The plan was that Iran would initially export 30 million m3 per day of gas to Pakistan and then increase it to 60 million m3 per day. Each country was responsible for building the section of the pipeline that ran through their country.
Iran has already announced the completion of the 900 kilometers of the pipeline on its soil.
It is said that China is already in control of the Gwadar Port, which is a major Port of the region and if Iran builds an oil refinery there it would benefit the whole region. China took control of the Gwadar Port, which enabled it to secure energy and maritime routes, giving it an Arabian Sea naval base.
Now Beijing’s support to the IP Project will give China further impetus, especially when the US is so much against its completion.
In fact, China will be playing an important role as a major commercial and political partner of Iran, which is focused on enhancing its refinery capabilities, working against US-led sanctions and advancing its nuclear energy capabilities.
A fallout of US-led economic sanctions on Iran has been a greater opportunity for China to cooperate with Iran. China finds itself with lesser competition for its companies as very less European and Asian investors are willing to invest in Iran.
For Iran, China works as a coping mechanism-both economically and politically - at a time when most of the international community is trying to restrain it.
China’s growing energy needs are set to further deepen Iran-China relations. Statistics from International Energy Agency state that China would be relying on the Middle East for 70 per cent of its oil imports by 2015.
This would be a welcome development, especially when the international community is bent on opposing its nuclear development program, and the leadership in Iran would be more than willing to turn increasingly to China and Pakistan for some support.
As far as Iran-Pakistan relations are concerned, the efforts have been to enhance cooperation in different sectors. The Pakistan President recently called for the speedy implementation of the railroad project between Economic Cooperation Organisation (ECO) member states.
ECO is an intergovernmental regional organization established in 1985 by Iran, Pakistan and Turkey for promoting economic, technical and cultural cooperation among member states.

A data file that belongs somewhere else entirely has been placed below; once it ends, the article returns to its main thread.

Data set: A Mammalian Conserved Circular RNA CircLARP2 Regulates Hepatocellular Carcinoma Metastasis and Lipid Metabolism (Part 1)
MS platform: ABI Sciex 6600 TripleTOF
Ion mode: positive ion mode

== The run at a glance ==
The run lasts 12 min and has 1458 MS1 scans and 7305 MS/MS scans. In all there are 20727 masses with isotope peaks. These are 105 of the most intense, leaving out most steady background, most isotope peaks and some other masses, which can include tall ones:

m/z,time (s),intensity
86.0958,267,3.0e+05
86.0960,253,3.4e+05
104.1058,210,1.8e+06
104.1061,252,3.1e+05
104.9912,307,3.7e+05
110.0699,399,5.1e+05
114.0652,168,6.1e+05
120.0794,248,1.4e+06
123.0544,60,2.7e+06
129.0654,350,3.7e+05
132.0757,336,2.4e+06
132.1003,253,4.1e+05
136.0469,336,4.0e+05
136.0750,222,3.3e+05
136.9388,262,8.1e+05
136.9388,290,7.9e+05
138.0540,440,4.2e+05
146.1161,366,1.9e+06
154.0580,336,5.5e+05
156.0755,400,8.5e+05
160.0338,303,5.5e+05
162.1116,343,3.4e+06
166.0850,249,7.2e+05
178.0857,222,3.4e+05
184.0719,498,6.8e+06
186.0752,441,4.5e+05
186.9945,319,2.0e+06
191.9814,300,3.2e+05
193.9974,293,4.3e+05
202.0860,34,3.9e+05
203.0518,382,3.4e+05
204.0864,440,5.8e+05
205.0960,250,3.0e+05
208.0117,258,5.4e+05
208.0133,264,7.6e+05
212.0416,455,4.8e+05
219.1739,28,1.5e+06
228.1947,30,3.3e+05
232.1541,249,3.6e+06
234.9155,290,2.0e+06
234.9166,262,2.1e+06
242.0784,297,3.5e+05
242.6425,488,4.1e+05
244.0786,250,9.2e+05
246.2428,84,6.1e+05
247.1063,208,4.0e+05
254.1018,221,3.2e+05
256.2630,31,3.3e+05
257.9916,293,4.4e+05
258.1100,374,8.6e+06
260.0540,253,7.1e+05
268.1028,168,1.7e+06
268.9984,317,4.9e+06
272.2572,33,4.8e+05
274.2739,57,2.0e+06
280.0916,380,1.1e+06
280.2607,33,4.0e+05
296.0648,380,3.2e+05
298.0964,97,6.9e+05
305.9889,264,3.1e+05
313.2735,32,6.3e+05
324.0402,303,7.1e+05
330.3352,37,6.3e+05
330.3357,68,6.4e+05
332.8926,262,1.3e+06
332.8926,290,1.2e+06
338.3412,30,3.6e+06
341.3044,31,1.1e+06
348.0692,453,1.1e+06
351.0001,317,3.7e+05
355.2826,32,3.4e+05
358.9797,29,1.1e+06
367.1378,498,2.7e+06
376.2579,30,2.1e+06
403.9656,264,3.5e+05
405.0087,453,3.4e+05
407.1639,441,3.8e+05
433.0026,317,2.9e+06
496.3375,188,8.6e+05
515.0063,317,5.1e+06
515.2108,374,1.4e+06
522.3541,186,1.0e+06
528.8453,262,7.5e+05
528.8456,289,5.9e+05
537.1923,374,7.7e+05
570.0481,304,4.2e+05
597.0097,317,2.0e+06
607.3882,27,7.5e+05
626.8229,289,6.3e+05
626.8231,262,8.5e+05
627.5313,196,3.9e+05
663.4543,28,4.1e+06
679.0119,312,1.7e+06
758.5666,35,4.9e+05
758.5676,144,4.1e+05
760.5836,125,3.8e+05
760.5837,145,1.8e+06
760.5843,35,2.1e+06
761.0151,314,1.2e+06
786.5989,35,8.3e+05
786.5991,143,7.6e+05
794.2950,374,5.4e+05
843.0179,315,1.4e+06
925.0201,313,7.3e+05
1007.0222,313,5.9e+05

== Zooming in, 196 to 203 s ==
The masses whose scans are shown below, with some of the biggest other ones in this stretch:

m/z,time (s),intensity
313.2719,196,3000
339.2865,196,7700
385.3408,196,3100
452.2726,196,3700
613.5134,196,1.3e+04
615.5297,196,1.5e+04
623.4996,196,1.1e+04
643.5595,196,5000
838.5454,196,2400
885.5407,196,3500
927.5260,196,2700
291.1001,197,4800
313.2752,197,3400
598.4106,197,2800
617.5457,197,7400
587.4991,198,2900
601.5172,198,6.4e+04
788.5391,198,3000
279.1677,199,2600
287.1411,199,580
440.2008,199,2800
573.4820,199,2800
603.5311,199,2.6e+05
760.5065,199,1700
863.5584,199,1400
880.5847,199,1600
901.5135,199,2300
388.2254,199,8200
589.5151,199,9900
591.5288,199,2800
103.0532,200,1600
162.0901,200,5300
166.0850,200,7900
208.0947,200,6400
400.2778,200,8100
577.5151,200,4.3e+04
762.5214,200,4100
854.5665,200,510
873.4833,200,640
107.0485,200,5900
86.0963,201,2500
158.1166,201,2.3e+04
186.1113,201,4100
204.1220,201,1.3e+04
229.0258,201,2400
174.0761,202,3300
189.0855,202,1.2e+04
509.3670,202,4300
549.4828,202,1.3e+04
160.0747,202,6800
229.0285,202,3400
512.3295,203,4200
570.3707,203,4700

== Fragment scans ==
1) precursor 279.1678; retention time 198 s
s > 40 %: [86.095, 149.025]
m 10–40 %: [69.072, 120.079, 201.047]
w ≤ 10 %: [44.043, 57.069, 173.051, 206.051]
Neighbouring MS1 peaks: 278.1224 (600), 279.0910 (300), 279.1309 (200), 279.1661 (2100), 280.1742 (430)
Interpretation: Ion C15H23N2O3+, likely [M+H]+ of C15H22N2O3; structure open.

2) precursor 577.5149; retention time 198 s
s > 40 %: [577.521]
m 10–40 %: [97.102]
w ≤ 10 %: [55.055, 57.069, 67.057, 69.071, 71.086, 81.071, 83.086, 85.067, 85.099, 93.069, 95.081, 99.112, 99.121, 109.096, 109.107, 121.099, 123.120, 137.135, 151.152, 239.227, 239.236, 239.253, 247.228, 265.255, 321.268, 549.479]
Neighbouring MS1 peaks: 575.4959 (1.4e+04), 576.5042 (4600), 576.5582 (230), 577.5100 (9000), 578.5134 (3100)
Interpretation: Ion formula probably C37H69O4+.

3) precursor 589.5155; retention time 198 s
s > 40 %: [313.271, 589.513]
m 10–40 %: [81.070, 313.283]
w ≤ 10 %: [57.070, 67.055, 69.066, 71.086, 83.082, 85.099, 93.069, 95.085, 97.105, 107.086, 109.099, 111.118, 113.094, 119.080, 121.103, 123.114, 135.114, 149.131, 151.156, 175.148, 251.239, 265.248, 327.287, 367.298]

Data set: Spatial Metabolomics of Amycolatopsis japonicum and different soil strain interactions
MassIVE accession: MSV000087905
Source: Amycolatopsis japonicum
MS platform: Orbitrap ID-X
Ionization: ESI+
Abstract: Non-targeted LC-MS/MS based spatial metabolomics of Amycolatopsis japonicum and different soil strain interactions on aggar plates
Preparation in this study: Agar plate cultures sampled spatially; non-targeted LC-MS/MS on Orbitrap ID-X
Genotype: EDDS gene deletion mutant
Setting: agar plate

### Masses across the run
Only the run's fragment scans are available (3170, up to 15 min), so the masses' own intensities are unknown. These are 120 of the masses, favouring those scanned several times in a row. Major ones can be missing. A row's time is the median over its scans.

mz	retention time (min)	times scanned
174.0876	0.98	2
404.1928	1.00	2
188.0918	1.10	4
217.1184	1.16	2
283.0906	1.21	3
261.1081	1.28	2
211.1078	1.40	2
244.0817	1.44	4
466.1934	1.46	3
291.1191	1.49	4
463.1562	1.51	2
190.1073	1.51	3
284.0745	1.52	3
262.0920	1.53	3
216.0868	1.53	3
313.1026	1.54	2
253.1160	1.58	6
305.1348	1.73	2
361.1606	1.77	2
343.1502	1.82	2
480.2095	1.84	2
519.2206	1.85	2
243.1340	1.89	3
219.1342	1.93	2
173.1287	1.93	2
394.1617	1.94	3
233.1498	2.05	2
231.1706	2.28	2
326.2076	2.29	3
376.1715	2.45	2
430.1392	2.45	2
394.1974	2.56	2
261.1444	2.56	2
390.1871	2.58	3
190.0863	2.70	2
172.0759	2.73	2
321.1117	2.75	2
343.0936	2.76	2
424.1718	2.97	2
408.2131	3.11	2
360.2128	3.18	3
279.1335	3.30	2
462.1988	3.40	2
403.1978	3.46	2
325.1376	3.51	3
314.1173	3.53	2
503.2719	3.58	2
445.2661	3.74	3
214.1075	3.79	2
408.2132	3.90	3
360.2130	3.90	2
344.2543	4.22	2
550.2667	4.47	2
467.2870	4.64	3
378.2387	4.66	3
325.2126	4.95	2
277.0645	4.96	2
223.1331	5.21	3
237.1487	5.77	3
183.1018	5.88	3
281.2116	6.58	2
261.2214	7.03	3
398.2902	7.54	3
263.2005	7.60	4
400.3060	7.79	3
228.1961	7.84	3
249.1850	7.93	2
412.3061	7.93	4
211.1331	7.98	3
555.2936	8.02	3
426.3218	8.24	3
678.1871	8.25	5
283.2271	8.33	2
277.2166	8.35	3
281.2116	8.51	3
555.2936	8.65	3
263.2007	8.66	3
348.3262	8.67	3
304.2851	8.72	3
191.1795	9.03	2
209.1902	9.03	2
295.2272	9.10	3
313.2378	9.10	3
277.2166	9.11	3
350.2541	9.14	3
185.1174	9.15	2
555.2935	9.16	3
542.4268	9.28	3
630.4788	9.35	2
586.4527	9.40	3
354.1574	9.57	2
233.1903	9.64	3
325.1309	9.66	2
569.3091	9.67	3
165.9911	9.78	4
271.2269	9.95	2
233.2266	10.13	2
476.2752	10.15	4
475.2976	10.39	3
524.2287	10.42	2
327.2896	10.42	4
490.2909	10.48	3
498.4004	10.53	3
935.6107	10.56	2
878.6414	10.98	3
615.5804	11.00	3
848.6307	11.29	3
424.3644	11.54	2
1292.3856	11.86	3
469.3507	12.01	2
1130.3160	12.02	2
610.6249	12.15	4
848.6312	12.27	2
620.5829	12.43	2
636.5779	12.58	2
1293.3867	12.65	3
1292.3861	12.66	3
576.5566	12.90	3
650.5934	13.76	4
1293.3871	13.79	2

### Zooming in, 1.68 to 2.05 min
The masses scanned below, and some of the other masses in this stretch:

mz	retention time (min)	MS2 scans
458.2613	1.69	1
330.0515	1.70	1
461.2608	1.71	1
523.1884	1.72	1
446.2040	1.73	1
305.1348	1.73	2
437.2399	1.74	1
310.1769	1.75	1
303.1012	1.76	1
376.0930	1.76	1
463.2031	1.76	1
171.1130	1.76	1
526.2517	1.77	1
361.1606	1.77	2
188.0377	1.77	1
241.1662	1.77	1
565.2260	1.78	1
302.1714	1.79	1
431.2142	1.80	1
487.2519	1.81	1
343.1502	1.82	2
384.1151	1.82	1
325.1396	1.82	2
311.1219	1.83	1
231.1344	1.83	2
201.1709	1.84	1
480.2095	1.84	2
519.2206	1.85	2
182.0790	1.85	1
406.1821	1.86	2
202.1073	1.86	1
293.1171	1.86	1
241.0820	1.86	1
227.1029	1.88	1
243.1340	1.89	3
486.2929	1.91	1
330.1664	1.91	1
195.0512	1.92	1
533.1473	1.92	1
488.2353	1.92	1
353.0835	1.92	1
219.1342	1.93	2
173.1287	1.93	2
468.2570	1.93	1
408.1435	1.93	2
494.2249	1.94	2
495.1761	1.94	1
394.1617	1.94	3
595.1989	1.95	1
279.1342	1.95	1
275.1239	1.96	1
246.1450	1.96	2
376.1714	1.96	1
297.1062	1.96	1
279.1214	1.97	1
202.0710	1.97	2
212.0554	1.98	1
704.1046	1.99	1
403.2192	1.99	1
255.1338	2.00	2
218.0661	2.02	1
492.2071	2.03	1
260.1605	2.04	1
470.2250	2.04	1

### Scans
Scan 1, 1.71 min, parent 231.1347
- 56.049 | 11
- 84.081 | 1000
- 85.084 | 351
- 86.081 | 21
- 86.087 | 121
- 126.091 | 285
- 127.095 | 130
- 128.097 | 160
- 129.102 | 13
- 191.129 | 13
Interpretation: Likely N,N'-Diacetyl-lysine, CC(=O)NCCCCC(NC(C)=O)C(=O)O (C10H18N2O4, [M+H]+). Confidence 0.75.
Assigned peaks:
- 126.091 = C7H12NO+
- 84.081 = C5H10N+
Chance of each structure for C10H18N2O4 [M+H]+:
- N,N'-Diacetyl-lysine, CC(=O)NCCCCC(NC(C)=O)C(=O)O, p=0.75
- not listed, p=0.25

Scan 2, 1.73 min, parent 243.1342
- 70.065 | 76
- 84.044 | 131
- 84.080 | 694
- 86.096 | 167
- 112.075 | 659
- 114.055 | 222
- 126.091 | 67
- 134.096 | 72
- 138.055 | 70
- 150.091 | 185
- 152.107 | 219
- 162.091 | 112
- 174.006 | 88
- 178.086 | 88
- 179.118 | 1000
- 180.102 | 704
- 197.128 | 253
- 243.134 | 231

He also said that the security arrangement signed between the two countries would contribute to the fight against terrorism, border crimes, illegal trade and drug trafficking.
Critics, however, have pointed out that Pakistan’s going ahead with the IP Project with Iran is more to do with election politics, which are due to be held in May this year than a solution to its energy crisis that Pakistan has been highlighting. Even the handing over of the Gwadar Port to China is seen as a politically motivated move ahead of elections.
There is however, much more scope of improving Iran-Pakistan relations by increasing the exchange of goods and services. Pakistan has been trying to convince the US that the energy deficiency in the country that has been crippling developmental plans requires it to obtain energy from any feasible source.
The entire world will watch closely whether the IP gas pipeline gets successfully completed or not. Another matter of concern is whether Pakistan is able to effectively handle security issues related to the pipeline traversing its volatile territory.
In any case deepening of Iran-Pakistan ties would certainly benefit Pakistan-that is suffering from an energy crisis, Iran-which is looking for potential commercial and political partners, and also China-which has been supportive of Iran-Pakistan energy ties and has been slowly increasing its footprint in Pakistan.